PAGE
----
When I’m asked “What are you?” a question which my slight racial ambiguity warrants on almost a daily basis, I say black. So I check black on my college app. Then sometimes (most times actually), the question is followed by “Yeah, but what else?” and sometimes “She’s Cuban!” “She’s Puerto Rican.” “She’s Italian.” from eavesdroppers. No, I’m actually not. Thanks, but I have my racial identity figured out.. I don’t really like to be the object of twenty questions.
When pressed, and not offended, I’ll explain that yes, my father is a white, non religious Jew. This often leads to further confusion about the Jewish people as an ethnic group. “Did you have a Bat Mitvzah?” No. “Then you’re not Jewish.” Right, I’m black. “Okay, you’re mixed.” I’m black. “Whatever.”
1. Are you Hispanic/Latino?
Yes, Hispanic or Latino (including Spain) No
If yes, please describe your background.
American Indian or Alaska Native (including all Original Peoples of the Americas)
Are you Enrolled? Yes No
If yes, please enter Tribal Enrollment Number____________________________
Asian (including Indian subcontinent and Philippines)
Black or African American (including Africa and Caribbean)
Native Hawaiian or Other Pacific Islander (Original Peoples)
White (including Middle Eastern)
So I’m seventeen and about to enter a four-month stretch of “the college application process.” My task is to simplify, summarize, and reflect on my life, my experiences, my education, and most uncomfortably my character within the boundaries of a 5-page questionnaire and at least one 250-500 word personal essay.
I can check as many boxes as I want so I could conceivably keep one foot in each pigeonhole. But I won’t. I have brown skin and curly, frizzy hair, I don’t get sunburned and my grandma Rosa was a black sharecropper who had very few choices about race or anything else. For me, blackness is not a rejection of any other racial details of my lineage. To embrace blackness is to embrace the strength and resilience of a people bound by centuries of slavery and colonialism, by another century of Jim Crow in the US, by the divides of who could ‘pass’ and who could not. My white father went to an all black school in Detroit and got arrested as a teenager for protesting at a grocery that refused to hire blacks. My mother further taught us what racism and slavery and oppression were all about. Blackness is embracing what I know and taking pride in being something that has been tied with shame and abuse by past generations. In my eyes, context and history are not details of race, but context and history create race.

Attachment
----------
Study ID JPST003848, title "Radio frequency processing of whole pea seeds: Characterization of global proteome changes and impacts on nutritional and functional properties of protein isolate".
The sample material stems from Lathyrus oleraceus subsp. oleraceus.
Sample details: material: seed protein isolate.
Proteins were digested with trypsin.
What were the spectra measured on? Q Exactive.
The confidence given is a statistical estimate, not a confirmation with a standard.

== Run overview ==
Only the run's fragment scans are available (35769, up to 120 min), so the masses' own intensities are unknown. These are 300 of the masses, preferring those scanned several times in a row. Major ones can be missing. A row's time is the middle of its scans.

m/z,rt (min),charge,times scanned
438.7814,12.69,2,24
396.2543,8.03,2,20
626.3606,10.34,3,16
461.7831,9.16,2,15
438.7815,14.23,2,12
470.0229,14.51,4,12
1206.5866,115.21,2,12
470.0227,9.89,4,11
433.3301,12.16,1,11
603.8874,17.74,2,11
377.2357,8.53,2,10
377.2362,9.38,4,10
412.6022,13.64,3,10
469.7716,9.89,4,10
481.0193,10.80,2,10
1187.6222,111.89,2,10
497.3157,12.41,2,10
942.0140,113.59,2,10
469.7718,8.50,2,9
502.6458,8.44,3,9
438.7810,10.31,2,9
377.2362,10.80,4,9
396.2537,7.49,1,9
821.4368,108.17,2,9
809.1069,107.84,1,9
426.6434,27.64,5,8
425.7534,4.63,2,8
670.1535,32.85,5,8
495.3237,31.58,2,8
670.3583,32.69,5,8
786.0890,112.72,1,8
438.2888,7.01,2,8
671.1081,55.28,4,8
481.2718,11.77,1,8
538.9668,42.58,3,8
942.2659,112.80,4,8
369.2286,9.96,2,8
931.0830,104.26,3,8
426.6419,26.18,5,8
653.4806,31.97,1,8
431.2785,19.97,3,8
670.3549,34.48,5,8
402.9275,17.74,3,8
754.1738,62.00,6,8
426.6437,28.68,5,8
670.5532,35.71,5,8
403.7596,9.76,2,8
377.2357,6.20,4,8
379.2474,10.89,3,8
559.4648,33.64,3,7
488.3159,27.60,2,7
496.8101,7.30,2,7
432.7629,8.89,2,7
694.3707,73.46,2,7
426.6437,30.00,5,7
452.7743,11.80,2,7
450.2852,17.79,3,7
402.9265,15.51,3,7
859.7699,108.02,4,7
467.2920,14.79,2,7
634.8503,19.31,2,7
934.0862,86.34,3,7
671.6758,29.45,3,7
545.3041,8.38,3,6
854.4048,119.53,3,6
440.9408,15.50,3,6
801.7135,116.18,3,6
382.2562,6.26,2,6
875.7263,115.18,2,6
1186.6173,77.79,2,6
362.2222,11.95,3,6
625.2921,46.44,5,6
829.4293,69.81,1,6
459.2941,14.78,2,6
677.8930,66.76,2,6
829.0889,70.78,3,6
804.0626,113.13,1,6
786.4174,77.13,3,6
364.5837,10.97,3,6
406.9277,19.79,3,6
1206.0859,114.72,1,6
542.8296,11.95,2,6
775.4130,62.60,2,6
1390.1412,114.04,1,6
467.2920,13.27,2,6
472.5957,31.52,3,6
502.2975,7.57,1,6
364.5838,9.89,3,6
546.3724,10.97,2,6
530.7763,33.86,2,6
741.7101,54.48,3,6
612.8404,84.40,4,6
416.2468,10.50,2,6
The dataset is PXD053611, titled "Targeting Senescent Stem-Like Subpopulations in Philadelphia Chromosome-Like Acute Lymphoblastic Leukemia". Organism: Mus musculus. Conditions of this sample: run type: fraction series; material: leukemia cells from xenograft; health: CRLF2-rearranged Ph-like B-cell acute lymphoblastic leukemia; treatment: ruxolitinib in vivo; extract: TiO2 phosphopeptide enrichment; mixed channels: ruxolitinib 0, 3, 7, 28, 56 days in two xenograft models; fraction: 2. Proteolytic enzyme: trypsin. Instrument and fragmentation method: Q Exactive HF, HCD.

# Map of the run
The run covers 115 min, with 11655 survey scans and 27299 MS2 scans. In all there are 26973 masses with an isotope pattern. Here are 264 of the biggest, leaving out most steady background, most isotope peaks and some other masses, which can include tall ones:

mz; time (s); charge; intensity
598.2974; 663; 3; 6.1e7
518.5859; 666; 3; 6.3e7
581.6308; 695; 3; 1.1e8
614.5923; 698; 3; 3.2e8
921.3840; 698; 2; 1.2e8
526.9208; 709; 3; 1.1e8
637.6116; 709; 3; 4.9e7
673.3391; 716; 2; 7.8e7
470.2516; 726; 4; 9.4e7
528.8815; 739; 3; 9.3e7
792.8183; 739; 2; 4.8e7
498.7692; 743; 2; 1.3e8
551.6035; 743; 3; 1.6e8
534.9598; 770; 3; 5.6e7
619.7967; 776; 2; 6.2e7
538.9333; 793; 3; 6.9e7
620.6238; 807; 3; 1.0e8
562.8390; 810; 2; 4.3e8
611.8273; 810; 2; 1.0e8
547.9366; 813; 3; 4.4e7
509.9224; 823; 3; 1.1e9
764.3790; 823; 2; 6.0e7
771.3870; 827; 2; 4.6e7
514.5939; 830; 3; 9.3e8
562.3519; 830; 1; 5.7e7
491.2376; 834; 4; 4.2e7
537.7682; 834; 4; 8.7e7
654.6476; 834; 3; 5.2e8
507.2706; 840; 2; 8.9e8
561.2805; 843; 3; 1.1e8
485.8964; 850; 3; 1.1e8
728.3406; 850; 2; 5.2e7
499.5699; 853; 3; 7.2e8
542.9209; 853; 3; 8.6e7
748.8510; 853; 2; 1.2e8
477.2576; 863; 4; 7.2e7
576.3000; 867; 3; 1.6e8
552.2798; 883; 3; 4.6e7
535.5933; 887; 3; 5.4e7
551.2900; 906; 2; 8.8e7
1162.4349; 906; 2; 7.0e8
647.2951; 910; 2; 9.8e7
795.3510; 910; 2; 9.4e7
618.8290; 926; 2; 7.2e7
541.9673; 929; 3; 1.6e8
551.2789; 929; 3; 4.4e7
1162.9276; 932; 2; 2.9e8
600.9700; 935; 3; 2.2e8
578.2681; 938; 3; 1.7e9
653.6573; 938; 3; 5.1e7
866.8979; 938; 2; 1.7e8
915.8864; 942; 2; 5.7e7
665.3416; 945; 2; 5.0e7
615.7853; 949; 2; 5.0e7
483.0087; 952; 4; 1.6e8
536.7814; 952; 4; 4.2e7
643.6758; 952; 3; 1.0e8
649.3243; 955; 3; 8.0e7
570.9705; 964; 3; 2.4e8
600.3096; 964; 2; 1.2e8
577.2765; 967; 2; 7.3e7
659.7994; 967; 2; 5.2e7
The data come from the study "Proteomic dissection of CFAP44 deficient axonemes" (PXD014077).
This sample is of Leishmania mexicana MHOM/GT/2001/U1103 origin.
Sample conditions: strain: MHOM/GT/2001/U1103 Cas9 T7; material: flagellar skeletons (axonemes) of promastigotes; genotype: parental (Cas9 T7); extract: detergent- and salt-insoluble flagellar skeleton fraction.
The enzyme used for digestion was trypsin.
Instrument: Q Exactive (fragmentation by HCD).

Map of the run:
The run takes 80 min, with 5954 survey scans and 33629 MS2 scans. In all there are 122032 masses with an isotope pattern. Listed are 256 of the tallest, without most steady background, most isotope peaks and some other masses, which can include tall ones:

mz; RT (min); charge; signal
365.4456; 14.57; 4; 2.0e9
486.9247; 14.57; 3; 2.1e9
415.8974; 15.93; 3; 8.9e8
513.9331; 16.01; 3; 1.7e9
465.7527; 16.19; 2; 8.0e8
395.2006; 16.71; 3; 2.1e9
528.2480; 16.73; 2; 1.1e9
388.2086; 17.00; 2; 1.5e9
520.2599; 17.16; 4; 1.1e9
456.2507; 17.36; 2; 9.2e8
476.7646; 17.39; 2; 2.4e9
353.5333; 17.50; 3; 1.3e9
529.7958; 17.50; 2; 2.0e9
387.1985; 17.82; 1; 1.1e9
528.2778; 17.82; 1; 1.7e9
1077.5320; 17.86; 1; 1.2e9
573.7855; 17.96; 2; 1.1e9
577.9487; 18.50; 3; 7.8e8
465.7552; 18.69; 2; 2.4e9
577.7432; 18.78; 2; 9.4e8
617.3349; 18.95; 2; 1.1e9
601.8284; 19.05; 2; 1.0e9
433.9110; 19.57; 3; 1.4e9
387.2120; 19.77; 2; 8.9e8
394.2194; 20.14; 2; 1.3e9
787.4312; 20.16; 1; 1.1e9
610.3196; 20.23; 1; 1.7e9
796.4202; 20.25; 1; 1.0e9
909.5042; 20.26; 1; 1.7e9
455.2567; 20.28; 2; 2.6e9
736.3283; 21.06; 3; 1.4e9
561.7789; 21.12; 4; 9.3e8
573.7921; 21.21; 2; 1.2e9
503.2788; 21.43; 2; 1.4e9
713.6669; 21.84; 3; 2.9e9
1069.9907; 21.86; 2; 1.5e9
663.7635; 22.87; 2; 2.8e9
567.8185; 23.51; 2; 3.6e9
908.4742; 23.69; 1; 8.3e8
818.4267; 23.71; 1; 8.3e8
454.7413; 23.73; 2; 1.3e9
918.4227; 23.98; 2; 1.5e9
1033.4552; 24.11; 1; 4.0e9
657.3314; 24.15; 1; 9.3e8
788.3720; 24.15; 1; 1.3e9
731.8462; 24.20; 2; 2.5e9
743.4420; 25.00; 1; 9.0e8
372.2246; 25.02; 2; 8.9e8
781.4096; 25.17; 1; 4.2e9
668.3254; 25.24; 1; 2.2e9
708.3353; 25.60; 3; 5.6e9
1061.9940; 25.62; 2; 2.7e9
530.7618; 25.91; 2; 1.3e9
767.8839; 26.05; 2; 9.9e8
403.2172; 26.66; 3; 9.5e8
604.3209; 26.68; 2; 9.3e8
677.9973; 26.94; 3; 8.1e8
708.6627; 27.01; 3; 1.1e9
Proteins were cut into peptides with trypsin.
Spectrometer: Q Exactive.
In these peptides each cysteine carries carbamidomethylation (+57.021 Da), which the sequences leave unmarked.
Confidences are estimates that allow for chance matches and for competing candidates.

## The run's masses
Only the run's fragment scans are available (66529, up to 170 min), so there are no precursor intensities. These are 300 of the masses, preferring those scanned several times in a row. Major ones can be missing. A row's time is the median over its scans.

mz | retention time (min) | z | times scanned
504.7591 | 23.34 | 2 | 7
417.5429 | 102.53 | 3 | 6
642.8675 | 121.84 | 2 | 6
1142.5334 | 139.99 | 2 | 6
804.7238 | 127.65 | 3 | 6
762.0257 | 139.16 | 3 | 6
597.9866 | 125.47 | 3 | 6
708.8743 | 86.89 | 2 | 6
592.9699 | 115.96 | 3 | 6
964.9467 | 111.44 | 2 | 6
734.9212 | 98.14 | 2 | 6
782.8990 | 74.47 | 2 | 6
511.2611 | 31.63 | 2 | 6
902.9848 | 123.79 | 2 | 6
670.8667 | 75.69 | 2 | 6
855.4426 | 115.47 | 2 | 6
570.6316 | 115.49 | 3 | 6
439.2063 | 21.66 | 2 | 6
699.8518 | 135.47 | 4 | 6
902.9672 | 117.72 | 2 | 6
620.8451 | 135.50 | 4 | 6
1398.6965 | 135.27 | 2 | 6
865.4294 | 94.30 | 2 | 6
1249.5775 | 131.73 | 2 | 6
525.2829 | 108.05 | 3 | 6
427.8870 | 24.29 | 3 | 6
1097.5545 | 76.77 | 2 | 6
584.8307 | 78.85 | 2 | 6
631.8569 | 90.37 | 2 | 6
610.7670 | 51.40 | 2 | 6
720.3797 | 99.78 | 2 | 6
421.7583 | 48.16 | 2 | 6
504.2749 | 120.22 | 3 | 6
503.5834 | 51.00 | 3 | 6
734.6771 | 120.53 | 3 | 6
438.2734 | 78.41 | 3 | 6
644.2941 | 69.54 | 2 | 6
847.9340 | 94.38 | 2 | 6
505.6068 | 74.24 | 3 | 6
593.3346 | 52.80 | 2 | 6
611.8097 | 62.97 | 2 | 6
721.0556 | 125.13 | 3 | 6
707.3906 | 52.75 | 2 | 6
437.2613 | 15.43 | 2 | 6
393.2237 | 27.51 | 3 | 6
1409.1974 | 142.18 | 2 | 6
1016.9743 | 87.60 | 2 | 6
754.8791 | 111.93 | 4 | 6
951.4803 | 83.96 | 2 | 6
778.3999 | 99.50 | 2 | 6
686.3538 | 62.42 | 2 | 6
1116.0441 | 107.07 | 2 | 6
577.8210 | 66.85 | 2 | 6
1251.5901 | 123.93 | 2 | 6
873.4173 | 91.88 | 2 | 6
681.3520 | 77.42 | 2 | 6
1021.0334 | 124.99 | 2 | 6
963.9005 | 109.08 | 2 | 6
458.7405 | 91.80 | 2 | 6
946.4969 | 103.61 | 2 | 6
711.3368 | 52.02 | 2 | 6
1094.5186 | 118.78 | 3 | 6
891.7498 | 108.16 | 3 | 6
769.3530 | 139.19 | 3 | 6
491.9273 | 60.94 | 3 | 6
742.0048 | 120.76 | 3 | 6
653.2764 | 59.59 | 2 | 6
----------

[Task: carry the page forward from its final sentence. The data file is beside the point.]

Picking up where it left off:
I know the argument can be made that we are a post-racial society. But, honestly in the lunchrooms at both high schools I’ve gone to (public and private, suburban and urban respectively), with truly just a few exceptions, the black kids sit with black kids, the white kids sit with white kids. Almost all of the scholarship students at my school are black. So in my experience race is relevant. It indicates certain a level of opportunity and the bearing of a now usually subtle prejudice. It may not be so in my personal relationships, but it is relevant in the choices we make about identity and in the realness of the stories we hear about ancestors. If we were post-racial, I would probably do something like check all those little boxes or none of them or complain that we shouldn’t be asked. But I think claiming my black identity is important and a testament of recognition. So I check black.